The feared Cryptolocker ransom Trojan has infected at least a quarter of a million PCs worldwide, a success rate probably generating somewhere in the low millions of dollars in ransom payments, a new analysis by Dell SecureWorks has estimated.
Alarming reports of the chaos sown by Cryptolocker have been easy to come by, less so hard numbers about the scale of what has surely been the malware story of 2013.
Dell SecureWorks recorded 31,866 infected PCs contacting sinkholed command and control servers between 22 October and 1 November alone, over 22,000 of which were in the US with around 1,700 in the UK.
Carrying out the same exercise between 9 and 16 December, the number of infected PCs had fallen to only 6,459, a fall attributed mainly to a lower level of activity by the botnets pushing the malware.
From these numbers, the firm calculated that in the first 100 days of its activity from mid-September, Cryptolocker managed to infect between 200,000 and 250,000 PCs globally, disproportionately in English-speaking countries.
This brings Dell SecureWorks to the issue of how much money the criminals have made from Cryptolocker.
Based on Bitcoin payments connected to ransoms, Dell Secureworks estimates that between September and December the sums extorted were between $380,000 and $980,000 in value, depending on how long the virtual currency was held for.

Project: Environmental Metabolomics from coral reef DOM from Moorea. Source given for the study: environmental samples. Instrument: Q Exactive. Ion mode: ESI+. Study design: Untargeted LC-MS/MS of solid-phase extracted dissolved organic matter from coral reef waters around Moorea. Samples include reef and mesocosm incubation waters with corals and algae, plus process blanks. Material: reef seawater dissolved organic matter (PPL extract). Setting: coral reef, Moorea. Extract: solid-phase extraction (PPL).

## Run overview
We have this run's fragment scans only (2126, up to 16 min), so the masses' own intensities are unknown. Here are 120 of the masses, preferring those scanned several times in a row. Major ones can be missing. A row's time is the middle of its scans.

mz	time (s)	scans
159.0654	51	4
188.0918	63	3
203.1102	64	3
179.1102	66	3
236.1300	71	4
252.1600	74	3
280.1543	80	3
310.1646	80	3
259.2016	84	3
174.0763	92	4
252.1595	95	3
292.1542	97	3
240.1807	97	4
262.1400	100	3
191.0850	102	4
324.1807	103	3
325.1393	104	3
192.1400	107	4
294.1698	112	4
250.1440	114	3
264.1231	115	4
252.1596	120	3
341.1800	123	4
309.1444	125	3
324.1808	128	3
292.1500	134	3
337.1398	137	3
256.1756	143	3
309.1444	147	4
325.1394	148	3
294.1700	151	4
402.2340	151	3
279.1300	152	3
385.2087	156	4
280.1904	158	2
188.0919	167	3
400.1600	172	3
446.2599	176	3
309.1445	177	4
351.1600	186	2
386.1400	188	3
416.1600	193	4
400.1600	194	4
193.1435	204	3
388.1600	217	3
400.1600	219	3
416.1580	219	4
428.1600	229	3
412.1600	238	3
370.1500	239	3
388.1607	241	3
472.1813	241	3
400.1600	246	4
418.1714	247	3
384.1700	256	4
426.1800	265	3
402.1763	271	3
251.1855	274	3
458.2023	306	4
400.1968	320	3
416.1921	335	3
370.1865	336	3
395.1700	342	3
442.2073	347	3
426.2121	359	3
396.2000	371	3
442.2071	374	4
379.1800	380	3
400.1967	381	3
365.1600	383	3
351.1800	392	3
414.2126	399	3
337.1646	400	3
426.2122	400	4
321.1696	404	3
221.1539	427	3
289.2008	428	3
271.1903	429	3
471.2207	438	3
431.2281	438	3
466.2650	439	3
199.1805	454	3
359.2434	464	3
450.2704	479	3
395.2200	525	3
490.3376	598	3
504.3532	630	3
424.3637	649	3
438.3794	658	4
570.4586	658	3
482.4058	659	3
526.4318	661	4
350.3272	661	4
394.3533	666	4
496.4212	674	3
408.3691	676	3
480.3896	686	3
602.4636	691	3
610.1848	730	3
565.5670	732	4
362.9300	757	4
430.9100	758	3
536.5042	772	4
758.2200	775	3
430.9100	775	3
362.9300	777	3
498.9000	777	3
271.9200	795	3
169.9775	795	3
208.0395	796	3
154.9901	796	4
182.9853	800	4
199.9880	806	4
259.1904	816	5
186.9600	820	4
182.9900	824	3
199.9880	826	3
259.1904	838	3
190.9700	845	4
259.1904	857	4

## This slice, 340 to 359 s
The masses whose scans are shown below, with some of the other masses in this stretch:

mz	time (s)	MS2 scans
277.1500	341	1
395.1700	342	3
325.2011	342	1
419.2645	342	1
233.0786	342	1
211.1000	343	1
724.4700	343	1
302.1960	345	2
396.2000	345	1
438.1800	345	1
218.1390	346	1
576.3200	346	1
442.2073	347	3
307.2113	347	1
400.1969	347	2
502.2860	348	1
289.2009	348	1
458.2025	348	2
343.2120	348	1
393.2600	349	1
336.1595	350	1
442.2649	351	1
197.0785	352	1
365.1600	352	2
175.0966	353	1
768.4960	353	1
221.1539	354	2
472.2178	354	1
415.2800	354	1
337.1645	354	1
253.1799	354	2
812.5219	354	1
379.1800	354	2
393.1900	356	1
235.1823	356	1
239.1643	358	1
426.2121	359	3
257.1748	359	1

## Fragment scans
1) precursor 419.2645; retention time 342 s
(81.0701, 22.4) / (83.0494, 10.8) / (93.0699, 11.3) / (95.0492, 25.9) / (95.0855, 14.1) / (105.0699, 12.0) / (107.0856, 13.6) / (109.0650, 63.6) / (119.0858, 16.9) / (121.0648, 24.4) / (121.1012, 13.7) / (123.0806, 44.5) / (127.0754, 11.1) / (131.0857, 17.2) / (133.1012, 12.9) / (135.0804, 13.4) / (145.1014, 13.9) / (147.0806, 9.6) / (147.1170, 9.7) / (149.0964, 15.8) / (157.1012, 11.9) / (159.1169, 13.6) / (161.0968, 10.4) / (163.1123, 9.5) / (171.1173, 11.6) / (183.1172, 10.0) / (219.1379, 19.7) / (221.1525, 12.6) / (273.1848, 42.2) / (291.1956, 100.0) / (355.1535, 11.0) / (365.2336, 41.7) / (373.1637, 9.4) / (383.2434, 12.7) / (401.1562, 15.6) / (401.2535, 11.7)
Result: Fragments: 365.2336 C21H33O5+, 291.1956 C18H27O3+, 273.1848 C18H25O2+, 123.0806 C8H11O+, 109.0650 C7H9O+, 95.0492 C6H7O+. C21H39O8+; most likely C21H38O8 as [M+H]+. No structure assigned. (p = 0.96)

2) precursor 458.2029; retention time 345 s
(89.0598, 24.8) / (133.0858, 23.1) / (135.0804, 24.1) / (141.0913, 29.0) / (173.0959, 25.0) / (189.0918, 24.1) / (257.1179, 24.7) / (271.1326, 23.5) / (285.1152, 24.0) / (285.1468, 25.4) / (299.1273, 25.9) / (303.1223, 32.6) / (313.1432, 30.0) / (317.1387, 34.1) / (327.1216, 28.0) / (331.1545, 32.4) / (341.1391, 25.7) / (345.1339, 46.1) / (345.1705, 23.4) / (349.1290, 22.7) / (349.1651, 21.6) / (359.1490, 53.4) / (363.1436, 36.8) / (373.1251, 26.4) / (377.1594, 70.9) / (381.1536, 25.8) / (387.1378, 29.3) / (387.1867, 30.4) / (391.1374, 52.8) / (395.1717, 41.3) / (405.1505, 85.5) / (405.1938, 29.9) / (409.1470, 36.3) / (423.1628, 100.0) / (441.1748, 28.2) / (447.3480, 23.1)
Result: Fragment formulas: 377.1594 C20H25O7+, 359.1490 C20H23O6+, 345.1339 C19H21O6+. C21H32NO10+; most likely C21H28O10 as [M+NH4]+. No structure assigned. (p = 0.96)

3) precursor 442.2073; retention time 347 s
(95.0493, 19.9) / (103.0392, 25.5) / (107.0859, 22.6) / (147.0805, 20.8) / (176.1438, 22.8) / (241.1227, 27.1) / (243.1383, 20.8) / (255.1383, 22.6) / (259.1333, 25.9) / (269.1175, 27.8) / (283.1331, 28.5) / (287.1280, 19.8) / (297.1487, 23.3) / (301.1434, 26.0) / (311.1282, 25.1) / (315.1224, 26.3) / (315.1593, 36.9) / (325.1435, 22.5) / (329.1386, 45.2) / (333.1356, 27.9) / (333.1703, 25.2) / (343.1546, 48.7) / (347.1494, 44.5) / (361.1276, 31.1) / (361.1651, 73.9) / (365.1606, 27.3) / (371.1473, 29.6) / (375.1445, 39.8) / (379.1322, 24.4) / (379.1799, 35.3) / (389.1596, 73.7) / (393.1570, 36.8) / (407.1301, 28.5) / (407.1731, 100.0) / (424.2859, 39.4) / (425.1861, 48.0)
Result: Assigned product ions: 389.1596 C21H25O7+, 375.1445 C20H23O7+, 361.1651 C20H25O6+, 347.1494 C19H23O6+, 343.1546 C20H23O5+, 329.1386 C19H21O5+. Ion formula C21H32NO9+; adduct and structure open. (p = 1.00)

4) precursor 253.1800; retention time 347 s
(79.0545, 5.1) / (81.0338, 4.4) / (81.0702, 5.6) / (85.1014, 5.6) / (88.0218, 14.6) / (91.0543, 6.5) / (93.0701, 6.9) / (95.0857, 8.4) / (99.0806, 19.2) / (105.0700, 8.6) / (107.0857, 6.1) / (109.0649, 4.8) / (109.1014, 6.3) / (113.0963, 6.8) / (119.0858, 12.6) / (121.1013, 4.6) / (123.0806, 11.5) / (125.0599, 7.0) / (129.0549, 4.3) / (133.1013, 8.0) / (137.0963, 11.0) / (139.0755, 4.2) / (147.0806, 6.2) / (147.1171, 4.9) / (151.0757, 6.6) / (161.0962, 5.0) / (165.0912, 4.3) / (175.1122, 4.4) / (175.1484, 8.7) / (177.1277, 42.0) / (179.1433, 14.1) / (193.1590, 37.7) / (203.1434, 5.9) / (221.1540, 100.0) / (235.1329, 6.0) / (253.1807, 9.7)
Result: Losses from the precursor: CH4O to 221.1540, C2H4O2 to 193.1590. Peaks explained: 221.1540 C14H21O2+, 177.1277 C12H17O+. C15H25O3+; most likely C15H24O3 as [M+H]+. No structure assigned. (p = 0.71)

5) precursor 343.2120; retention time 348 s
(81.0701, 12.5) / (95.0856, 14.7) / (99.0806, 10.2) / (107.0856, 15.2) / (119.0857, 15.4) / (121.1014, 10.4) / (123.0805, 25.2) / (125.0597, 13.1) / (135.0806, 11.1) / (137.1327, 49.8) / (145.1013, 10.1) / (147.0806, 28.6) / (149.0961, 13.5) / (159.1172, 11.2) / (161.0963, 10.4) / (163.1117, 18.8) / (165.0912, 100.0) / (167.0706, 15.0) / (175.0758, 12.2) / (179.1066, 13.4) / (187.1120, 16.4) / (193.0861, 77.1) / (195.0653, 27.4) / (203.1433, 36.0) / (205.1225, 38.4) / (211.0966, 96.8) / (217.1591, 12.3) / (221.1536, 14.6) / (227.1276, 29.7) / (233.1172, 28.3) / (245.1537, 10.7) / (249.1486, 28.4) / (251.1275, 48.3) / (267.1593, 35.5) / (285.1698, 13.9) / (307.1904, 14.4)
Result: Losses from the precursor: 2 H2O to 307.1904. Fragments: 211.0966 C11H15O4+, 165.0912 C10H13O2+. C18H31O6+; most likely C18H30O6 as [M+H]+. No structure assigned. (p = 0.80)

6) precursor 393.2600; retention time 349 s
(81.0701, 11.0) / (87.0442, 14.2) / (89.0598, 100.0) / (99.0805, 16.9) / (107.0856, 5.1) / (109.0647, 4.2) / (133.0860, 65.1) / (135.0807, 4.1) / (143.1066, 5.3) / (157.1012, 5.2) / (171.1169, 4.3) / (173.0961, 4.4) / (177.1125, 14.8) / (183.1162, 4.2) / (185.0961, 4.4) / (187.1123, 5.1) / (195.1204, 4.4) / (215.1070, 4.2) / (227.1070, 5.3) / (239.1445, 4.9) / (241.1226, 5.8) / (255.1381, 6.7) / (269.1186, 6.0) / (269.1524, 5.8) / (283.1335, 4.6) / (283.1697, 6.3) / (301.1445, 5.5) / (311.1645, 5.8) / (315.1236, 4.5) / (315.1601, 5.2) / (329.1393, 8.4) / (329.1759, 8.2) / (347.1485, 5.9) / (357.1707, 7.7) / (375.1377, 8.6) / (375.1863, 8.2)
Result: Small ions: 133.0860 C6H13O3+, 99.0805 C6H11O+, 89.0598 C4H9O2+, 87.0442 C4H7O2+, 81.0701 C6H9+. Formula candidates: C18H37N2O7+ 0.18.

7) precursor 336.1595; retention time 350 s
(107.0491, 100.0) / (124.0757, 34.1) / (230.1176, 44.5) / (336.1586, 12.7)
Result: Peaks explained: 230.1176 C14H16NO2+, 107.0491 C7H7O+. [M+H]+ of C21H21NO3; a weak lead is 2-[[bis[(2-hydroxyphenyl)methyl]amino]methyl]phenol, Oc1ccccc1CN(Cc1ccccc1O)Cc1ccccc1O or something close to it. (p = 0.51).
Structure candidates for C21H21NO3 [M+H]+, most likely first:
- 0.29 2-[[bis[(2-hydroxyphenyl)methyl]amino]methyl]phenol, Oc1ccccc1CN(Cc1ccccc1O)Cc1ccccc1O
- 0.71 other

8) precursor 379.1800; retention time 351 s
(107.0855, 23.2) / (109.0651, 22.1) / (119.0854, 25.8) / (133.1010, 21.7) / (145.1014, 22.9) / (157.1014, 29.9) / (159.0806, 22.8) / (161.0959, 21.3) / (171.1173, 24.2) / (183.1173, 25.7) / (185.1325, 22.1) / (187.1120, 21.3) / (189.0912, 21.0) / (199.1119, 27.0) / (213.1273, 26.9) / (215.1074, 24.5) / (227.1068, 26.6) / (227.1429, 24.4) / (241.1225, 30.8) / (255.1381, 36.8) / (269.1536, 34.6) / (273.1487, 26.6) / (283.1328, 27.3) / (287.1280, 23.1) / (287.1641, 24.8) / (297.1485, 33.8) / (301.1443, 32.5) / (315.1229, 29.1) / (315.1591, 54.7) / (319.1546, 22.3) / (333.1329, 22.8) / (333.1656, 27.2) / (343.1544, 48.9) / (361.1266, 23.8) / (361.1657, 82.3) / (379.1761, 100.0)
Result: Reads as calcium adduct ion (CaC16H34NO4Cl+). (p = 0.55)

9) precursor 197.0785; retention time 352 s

Because this excludes ransoms paid using other channels such as MoneyPak – most of the sums extorted Dell believes – the real damage had to be much higher than this, the firm said.
“These figures represent a conservative estimate of the number of ransoms collected by the CryptoLocker gang,” a Dell SecureWorks’ statement said.
“Based on this information and measurements of infection rates, CTU researchers estimate a minimum of 0.4%, and very likely many times that, of CryptoLocker victims are electing to pay the ransom.”
Many of the victims of Cryptolocker’s shakedown have been small businesses rather than consumers; from its first appearance the malware targeted SMEs using subject lines such as ‘consumer complaint’ to engineer employees into opening attachments, the firm said.
One high-profile example of this was a US police department that not only found itself infected by Cryptolocker but quite incredibly agreed to pay its Bitcoin ransom demand.
As this target field became exhausted, the criminals had shifted, probably reluctantly, to less profitable home users. Today, the waxing and waning of Cryptolocker corresponded to activity on botnets used to distribute it, such as Cutwail.
According to Dell, its creators were almost certainly seasoned in malware campaigns that appear to have made sound design decisions that complicate efforts to mitigate this threat and have demonstrated a capable distribution system based on the Cutwail and Gameover Zeus botnets.”